CMR, Vol. 28, No. 1, pp 65-76

CMR, Vol. 28, No. 1, pp 65-76

Capital Markets Review Vol. 28, No. 1, pp. 65-76 (2020)

Global and Local Commodity Prices: A Further Look at the Indonesian Agricultural Commodities

Pradita Nareswari1 & Sigit S. Wibowo1
1Faculty of Economics and Business, Universitas Indonesia, Indonesia.

Abstract: Research Question: This paper examines whether global commodity futures prices can be used to enrich the prediction of local commodity spot prices in the absence of local commodity futures prices information. Motivation: Our objective is to investigate whether global prices can be used as a reference if commodity futures prices are unavailable or limited. Indonesia as a producer for several major commodities only has a small number of trades in the commodity futures exchanges which is not sufficient yet to create market liquidity in the local futures market or price reference for local spot trading. Idea: This research proposes the use of global commodity prices to improve the prediction of local commodity prices where the local futures prices are limited or not available. Data: This research employs daily spot prices for CPO (crude palm oil), TSR (technically specified rubber), and cacao, which are obtained from Indonesia Commodity Futures Trading Regulatory Agency (BAPPEBTI) from 2005 to 2017. Global commodity price will use daily commodity futures prices for the same commodity obtained from Thomson Reuters Eikon database. Method/Tools: We conduct the cointegration and non-linear causality tests between Indonesia local commodity spot prices and global commodity futures prices using bi-variate VAR/VECM methodology. Findings: The results show that using Indonesian commodity prices, local commodity spot prices and global commodity futures prices are cointegrated and have bi-directional causality, which contains important information about commodity pricing. Therefore, global commodity futures prices could be used as a reference when local commodity futures prices information is less reliable. Our results also imply that the relationship between local and global commodity markets is efficient, which can be beneficial for market participants to lower the cost for information search. Contribution: This paper expands existing finance literature mainly in emerging economies, particularly for commodity markets where the price information is unavailable or limited.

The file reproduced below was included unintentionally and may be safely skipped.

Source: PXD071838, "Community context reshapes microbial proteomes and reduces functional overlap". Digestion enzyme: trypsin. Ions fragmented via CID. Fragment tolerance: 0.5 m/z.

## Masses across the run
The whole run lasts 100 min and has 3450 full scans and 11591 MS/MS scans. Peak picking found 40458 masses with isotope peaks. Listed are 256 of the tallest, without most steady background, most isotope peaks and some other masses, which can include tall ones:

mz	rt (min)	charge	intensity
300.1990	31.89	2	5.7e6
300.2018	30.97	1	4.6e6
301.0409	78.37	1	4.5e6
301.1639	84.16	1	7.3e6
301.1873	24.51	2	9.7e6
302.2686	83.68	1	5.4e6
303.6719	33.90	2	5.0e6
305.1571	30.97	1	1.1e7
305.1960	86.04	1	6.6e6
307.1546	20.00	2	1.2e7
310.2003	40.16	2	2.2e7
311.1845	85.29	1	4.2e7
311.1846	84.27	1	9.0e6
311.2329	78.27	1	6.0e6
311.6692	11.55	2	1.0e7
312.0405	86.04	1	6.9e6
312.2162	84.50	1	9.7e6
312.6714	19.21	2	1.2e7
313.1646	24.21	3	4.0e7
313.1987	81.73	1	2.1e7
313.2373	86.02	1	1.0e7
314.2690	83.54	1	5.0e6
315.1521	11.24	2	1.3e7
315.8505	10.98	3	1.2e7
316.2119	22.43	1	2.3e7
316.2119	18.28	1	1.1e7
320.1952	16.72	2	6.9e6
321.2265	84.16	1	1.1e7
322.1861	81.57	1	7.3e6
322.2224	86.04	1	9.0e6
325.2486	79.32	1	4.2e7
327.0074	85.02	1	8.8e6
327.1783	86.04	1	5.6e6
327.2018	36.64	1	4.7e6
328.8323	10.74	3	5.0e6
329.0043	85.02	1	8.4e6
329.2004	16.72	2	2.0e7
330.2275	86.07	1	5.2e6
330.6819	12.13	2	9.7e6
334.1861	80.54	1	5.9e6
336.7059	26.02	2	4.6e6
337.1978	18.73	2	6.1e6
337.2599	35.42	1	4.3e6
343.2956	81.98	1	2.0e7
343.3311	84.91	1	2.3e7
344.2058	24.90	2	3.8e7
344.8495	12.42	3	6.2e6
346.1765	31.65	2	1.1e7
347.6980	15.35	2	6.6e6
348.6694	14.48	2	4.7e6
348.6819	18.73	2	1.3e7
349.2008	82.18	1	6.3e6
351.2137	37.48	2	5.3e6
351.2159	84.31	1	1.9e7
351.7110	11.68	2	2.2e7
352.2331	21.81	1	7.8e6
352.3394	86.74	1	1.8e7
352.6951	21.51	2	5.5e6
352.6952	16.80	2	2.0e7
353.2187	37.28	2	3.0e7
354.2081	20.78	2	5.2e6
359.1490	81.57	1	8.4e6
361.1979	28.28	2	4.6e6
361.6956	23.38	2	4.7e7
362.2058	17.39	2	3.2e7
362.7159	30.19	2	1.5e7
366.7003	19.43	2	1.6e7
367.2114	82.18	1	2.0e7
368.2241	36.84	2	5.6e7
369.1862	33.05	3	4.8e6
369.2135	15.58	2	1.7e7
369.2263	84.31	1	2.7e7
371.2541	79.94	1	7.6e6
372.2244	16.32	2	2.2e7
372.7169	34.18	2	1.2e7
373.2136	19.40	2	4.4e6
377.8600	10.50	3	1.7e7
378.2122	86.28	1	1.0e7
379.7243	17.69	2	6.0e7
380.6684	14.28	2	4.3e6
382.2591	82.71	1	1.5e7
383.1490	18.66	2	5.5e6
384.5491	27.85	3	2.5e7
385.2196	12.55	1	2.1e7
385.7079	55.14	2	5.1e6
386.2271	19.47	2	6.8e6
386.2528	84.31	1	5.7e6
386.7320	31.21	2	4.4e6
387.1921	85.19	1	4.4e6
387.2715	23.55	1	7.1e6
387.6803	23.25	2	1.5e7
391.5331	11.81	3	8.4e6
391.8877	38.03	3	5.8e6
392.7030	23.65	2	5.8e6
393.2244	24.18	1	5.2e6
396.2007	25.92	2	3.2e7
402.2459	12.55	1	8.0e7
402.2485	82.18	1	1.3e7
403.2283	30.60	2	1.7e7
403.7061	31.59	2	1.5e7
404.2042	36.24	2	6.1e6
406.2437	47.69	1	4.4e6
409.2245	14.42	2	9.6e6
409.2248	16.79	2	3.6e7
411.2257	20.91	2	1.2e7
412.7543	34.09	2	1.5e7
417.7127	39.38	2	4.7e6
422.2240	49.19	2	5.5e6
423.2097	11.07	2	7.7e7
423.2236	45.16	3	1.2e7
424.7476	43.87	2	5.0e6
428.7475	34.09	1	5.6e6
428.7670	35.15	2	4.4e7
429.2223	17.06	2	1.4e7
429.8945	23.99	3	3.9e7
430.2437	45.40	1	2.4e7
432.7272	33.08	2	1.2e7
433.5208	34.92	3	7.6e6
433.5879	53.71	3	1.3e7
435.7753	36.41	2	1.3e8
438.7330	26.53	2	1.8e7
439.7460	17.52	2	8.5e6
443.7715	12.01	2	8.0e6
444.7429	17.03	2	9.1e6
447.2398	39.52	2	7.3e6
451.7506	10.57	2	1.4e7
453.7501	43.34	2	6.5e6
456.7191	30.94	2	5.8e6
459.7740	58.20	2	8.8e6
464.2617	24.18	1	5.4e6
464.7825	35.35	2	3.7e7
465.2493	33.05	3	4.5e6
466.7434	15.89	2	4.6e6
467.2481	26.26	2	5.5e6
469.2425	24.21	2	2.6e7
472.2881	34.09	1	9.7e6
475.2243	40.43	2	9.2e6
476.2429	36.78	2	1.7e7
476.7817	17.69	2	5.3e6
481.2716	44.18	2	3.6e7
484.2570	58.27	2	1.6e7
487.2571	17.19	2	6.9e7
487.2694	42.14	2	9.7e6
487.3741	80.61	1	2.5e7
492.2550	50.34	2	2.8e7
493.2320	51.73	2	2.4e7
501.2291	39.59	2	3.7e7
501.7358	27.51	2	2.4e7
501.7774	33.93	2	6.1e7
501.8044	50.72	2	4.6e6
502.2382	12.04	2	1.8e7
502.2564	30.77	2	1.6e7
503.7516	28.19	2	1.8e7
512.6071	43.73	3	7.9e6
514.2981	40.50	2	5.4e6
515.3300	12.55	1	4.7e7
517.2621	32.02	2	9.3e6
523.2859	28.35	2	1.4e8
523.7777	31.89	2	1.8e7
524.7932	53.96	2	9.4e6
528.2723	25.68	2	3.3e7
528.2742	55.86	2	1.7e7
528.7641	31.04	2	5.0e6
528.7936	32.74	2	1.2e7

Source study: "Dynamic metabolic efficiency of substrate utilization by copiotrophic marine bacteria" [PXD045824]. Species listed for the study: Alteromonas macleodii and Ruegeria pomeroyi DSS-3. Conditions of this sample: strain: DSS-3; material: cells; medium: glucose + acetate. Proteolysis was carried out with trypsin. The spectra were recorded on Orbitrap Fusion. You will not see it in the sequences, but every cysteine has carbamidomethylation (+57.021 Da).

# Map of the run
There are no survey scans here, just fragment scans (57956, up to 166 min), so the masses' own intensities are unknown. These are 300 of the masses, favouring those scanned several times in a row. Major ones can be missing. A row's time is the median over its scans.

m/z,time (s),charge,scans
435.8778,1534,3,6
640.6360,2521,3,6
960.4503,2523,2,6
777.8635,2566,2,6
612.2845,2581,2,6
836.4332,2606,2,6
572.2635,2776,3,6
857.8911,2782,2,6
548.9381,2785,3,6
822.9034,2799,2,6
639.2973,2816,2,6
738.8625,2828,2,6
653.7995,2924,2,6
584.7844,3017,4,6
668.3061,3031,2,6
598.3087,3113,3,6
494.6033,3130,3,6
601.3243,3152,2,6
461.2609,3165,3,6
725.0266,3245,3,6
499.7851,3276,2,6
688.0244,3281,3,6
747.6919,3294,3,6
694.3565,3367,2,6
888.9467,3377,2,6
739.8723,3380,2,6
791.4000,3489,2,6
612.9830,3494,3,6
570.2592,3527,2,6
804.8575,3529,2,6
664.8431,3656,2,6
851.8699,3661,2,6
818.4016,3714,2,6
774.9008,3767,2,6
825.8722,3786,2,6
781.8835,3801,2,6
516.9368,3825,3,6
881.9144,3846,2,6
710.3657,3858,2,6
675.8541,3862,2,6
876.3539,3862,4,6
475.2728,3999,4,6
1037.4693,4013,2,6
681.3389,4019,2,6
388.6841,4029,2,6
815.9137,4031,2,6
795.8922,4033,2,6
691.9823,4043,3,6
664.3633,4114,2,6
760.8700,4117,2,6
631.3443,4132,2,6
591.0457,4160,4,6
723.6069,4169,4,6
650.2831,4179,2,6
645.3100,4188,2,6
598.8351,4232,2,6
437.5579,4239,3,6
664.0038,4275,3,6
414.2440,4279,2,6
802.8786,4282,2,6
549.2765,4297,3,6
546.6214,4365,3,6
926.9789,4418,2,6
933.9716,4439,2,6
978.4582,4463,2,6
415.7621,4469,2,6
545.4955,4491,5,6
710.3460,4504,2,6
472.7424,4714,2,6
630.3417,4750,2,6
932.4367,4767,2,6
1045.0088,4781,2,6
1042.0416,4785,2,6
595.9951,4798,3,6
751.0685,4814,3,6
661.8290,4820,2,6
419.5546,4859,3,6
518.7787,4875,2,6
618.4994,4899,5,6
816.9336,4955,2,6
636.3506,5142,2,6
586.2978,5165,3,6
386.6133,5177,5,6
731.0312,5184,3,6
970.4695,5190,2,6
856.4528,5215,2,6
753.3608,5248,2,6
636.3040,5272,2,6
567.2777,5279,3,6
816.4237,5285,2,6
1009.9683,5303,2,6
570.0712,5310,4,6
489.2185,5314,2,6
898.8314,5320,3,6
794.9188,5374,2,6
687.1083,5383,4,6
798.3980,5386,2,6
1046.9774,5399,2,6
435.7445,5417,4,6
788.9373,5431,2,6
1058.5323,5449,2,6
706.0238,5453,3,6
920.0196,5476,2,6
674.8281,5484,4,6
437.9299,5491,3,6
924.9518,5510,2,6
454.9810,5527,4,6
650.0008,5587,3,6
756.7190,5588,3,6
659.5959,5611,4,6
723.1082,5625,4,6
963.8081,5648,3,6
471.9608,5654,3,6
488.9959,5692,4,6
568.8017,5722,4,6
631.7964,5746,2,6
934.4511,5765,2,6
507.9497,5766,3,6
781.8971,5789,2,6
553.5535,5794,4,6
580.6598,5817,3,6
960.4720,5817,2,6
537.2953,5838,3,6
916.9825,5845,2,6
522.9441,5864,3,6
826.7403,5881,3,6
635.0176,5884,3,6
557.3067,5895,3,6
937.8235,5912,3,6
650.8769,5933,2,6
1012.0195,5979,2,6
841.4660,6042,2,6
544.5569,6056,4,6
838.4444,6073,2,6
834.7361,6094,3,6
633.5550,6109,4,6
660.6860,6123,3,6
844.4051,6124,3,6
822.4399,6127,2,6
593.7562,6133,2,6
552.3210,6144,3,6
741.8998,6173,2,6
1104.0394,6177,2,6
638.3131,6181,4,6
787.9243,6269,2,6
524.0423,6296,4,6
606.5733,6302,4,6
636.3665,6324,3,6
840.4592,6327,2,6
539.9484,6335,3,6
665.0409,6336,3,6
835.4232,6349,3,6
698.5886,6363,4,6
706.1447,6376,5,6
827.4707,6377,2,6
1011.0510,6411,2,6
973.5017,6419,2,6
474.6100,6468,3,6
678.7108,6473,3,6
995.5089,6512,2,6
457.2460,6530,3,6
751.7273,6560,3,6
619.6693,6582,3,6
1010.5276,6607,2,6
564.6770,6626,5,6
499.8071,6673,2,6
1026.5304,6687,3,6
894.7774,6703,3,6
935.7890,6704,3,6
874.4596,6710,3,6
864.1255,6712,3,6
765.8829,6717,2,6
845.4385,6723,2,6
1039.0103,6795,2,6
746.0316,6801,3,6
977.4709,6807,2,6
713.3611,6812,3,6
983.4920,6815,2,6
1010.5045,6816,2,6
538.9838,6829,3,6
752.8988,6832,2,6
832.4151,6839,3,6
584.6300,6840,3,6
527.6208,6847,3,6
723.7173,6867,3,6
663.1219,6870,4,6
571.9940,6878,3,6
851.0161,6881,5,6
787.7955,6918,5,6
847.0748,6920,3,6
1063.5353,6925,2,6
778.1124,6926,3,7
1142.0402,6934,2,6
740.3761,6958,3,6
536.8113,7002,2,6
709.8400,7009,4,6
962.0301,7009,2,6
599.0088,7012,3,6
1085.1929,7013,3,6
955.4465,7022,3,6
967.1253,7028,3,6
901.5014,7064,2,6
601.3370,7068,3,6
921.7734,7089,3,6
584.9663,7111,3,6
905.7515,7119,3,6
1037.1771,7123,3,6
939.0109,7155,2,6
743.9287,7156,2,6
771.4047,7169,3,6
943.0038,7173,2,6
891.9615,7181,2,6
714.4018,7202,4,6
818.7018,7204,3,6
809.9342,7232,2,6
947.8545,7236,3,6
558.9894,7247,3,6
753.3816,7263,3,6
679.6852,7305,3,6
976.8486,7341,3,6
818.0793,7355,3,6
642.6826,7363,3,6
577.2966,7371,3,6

Updated on 31 March 2020 by S.F. Chuah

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